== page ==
4 tips for the thrifty home flipper

    1

    You wouldn’t know it to look at me, but I am super cheap. I cut the mold off cheese and feed it to my kids (the cheese, not the mold). I squirrel away lightly used paper towels in a pile next to the kitchen sink so I can reuse them later to wipe the floors. My wedding gown was made with yards and yards of Shantung silk and hand-sewn with hundreds of seed pearls and cost $200. Resale shop.

    My tightwad habits may be slightly pathetic, but in this first-ever house-flip project I’ve undertaken, they’re proving to be an asset. I’m trying to find just the right touches to make this house dazzle — without losing my shirt on every single item.

    So, would-be flippers, here’s this month’s first piece of advice: Figure out where you can splurge and where you can save. I found Kenneth Ludwig sconces at a consignment shop in Oak Park and scored a crystal Pottery Barn light fixture at ReUse Depot in Maywood. With these nice finishes, I can buy the $2.29 Home Depot tile for the master bath and the room is still going to shine. It’s the home-decor equivalent of dressing up a cute shift from Target with the diamond pendant you found at an estate sale.

    Of course, all of this is completely premature. I’m not even close to the razzle-dazzle stage. In fact, the opposite. A couple of weeks ago, I spent five hours shoveling construction debris into heavy black contractor bags, dragging them down the hall and hurling them out a second-story window into the backyard below.

    Which leads me to another takeaway: Don’t toss your kids’ little red wagon.They may have outgrown it, but you’re going to need it. I used my kiddos’ old Radio Flyer to wheel trash bags out to the alley. We’re talking easily 600 pounds of detritus — chunks of drywall, attic insulation, lath and plaster, wire mesh, scraps of wood and metal conduit, sawdust, nails.

    Why is this happening? Why am I filling contractor bags with a quarter-ton of refuse on a Saturday night?

    It’s happening because I am the general. I am the very model of a modern flipper general. I do have a great contractor, he’s thorough and responsible, but he’s not overseeing the whole project. I am. It’s that cheap streak of mine. My contractor has finished Phase One, The Demo, and he’s waiting to return for Phase Two, The Drywall. In the interval, my mechanical guys — HVAC expert, electrician, plumber — are in the house and the work that the laborers were handling has fallen to me.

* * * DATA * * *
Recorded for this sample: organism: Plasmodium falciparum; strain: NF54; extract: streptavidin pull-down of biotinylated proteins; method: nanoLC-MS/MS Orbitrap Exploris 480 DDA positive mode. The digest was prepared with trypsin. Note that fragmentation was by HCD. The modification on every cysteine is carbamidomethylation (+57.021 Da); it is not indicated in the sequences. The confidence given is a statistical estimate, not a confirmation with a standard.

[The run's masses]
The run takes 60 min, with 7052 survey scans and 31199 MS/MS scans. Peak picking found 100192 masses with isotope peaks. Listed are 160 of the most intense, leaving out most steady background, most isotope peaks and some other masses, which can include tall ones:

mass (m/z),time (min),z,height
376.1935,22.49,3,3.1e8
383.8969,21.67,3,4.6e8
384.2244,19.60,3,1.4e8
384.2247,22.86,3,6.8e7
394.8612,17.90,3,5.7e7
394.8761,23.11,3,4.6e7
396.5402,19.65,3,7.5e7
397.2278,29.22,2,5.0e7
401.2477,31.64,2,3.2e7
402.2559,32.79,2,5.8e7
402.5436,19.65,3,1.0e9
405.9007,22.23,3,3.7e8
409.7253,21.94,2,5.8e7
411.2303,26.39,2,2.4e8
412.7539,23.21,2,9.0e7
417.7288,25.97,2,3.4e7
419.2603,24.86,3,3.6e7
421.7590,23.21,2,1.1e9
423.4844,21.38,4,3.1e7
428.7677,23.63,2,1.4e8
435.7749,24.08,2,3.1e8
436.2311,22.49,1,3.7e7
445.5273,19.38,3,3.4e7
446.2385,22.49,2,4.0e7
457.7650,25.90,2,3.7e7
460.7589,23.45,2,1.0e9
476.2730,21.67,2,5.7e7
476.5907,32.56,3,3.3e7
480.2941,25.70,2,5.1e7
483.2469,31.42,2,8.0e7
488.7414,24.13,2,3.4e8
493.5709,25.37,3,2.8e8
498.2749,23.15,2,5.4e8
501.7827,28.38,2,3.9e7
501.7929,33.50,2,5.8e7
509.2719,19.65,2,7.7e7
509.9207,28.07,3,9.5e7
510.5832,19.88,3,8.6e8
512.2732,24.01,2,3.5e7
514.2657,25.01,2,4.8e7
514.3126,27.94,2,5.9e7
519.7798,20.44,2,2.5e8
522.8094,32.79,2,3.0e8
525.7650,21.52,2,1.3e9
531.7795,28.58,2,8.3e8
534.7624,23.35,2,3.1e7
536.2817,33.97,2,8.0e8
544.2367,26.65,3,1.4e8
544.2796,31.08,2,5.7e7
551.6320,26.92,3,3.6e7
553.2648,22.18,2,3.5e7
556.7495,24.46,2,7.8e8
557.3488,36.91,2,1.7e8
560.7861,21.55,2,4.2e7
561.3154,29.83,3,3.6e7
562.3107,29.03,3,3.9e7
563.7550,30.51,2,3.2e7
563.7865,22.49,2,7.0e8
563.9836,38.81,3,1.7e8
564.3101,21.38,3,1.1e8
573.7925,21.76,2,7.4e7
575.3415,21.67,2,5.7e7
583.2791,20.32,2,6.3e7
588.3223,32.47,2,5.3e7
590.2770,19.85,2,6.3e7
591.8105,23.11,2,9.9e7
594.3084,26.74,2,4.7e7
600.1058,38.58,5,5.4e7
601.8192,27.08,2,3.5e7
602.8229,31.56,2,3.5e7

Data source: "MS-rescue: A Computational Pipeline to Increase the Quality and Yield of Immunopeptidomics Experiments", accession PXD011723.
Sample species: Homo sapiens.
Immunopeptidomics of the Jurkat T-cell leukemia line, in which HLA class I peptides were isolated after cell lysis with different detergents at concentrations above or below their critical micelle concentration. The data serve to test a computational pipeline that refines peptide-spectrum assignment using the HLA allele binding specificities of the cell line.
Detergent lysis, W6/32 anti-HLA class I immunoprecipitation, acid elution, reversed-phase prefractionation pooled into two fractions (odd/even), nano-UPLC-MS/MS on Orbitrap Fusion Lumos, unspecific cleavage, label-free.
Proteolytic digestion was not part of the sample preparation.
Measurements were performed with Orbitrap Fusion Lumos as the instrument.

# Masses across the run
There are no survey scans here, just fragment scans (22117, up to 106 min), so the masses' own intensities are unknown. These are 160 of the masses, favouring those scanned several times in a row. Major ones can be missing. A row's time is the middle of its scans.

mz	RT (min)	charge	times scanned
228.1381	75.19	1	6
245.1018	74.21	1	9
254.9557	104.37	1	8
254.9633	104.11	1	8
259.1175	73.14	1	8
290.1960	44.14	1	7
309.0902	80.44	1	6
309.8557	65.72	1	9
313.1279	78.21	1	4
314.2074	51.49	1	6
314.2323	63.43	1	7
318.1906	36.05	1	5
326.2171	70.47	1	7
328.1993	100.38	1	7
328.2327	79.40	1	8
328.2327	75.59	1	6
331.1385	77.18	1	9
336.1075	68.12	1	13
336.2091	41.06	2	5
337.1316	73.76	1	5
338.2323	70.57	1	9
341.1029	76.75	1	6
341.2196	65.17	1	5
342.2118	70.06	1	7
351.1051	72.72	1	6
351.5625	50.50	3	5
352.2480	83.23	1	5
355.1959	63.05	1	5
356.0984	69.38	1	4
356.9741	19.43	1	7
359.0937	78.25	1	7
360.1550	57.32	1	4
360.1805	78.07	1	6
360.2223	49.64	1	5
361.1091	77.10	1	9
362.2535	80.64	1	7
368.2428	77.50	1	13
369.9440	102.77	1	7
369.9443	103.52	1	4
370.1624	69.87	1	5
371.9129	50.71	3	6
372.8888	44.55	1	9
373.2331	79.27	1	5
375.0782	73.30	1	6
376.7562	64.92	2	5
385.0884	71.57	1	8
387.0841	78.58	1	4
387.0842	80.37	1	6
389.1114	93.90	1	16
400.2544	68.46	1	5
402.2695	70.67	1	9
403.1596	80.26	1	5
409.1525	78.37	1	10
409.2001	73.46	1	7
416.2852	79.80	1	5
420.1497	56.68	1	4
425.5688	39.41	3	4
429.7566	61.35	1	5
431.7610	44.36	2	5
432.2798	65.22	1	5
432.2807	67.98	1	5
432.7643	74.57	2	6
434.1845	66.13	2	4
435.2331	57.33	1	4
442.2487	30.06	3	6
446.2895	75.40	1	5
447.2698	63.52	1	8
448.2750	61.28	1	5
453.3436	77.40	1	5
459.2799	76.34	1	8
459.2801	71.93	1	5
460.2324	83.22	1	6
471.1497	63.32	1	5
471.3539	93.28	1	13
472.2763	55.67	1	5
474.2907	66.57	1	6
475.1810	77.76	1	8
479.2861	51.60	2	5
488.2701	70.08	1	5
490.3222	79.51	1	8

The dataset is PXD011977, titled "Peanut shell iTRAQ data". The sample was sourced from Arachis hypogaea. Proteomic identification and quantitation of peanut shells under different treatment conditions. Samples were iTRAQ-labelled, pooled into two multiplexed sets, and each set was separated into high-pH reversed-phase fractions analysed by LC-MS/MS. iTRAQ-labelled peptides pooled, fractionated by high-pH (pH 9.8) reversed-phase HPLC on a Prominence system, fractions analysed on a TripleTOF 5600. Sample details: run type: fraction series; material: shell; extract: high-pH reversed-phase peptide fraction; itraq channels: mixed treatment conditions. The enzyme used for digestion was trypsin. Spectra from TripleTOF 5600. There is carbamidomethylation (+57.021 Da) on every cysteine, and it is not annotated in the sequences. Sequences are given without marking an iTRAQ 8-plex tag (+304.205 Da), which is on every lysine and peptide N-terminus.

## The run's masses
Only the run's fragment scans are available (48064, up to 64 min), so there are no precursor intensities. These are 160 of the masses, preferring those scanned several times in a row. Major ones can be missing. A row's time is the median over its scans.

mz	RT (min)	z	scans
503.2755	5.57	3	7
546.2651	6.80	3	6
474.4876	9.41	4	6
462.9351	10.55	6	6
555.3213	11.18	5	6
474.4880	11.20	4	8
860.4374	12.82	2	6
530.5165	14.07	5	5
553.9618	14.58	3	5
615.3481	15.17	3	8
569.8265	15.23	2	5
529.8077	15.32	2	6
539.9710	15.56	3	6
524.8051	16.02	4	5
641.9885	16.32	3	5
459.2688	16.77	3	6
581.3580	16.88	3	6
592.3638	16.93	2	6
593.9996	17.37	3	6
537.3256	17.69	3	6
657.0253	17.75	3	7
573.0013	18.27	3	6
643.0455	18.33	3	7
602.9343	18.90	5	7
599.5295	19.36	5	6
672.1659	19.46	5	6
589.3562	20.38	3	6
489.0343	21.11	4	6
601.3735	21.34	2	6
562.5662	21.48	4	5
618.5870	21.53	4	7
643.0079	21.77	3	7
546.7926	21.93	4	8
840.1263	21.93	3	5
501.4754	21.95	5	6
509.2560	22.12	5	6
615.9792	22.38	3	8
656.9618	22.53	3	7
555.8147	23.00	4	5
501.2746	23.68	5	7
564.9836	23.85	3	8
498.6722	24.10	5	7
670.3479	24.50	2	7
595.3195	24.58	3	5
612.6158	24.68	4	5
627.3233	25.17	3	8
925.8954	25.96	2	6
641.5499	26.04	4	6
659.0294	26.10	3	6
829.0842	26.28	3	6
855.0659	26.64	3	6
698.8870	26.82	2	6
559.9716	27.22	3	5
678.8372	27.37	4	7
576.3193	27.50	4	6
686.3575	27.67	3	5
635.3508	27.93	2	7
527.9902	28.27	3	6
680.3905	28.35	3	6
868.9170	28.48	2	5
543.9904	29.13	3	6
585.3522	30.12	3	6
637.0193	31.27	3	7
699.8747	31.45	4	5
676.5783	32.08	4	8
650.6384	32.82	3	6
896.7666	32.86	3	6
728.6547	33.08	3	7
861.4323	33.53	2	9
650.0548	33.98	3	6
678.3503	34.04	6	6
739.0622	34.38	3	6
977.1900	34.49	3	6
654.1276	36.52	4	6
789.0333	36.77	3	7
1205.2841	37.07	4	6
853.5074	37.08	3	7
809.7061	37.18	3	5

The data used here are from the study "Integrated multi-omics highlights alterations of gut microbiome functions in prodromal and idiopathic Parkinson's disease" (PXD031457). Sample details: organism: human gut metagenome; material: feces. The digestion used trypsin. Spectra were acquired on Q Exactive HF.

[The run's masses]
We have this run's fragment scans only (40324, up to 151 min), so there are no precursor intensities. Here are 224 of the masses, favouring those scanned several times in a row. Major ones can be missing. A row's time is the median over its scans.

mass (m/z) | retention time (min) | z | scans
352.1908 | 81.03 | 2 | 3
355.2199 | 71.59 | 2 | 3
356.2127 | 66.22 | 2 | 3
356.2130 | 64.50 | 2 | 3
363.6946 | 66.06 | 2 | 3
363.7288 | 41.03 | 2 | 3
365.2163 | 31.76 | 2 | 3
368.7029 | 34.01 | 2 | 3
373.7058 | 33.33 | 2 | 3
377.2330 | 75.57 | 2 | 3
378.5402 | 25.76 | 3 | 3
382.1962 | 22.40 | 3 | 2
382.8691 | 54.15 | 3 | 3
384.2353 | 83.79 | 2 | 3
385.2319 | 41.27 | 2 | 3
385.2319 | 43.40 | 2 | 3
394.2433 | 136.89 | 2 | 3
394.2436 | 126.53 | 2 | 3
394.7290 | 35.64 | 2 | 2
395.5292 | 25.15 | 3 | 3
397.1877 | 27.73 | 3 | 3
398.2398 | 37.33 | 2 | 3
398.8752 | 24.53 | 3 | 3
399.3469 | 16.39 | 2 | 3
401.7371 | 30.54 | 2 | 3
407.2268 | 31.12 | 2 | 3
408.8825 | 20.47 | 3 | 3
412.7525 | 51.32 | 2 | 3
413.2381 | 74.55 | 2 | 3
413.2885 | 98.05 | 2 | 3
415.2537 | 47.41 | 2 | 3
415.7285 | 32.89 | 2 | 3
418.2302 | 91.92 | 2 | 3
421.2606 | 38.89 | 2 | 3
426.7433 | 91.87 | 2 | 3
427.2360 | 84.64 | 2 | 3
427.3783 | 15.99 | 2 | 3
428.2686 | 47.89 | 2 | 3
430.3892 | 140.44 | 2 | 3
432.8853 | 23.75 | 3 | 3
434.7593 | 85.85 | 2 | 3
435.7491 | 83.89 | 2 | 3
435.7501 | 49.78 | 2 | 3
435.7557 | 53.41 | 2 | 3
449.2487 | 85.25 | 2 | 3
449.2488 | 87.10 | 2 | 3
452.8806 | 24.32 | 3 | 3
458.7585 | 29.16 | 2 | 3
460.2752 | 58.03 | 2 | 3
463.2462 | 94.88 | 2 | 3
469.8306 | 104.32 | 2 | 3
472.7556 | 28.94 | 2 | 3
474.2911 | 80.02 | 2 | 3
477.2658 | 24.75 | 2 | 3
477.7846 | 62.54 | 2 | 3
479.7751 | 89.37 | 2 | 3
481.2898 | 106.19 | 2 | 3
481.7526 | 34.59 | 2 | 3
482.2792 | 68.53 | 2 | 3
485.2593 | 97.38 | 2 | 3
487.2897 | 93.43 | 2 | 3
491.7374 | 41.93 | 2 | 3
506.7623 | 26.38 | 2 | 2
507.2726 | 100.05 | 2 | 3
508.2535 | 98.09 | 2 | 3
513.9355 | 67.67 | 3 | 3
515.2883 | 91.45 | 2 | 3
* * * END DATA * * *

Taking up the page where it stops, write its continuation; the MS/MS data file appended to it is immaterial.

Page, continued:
Other recent goings-on: The architect drew plans for a huge, 5-foot-tall window in the kitchen. The aperture has been cut and framed in, but the windows haven’t been installed yet, so there was a gaping hole in an exterior wall. My plumber wouldn’t bring in the copper pipes until the building was secured — turns out breaking into construction sites and stealing copper is a thing — but I was loath to ask my contractor to come out for 15 minutes of work sealing up a window. I fretted for a day, lost a half night of sleep, then thought, “Oh, for God’s sake, I can do this.”

    Next tip: Don’t shy away from taking a hands-on approach. I borrowed a neighbor’s screw gun, guilted my 16-year-old son into joining me, and together the two of us lifted a 46-pound sheet of plywood over the window opening and screwed it to the frame. Then we took a selfie, which my son made me swear not to post on Facebook.

    That’s the irony of this house-flipping situation: I’m the general, but I’m not handy — cheap but not handy. I wouldn’t know a socket from a ratchet, a bolt from a screw. In that sense, I’m at a truly remarkable disadvantage. But I’m starting to believe that flipping a house is not so much about nuts and bolts as it is about relationships — relationships with lenders and real estate agents, electricians and laborers.

    That’s why it’s critical that you insist on strong partnerships. Renovating and ultimately flipping a home is a joint enterprise. When someone I’m doing business with talks down to me, whether it’s because I’m a woman, because I’m of a certain age or because it’s apparent I have no idea what I’m doing, that guy — or gal — is history. Listen to your inner Aretha Franklin: Require R-E-S-P-E-C-T.

    Trackback from your site.

    Leave a Reply

    About our blog

    Our agents write often to give you the latest insights on owning a home or property in the Chattanooga area.

    Testimonials

    Carolyn Limerick had answers to all our questions and was highly professional. She dotted all the “i’s” and crossed all the “t’s.” We would recommend Carolyn to our best friends. Carolyn Limerick is partner with Barry & Diane Evans | Evans & Friends
    John & Deborah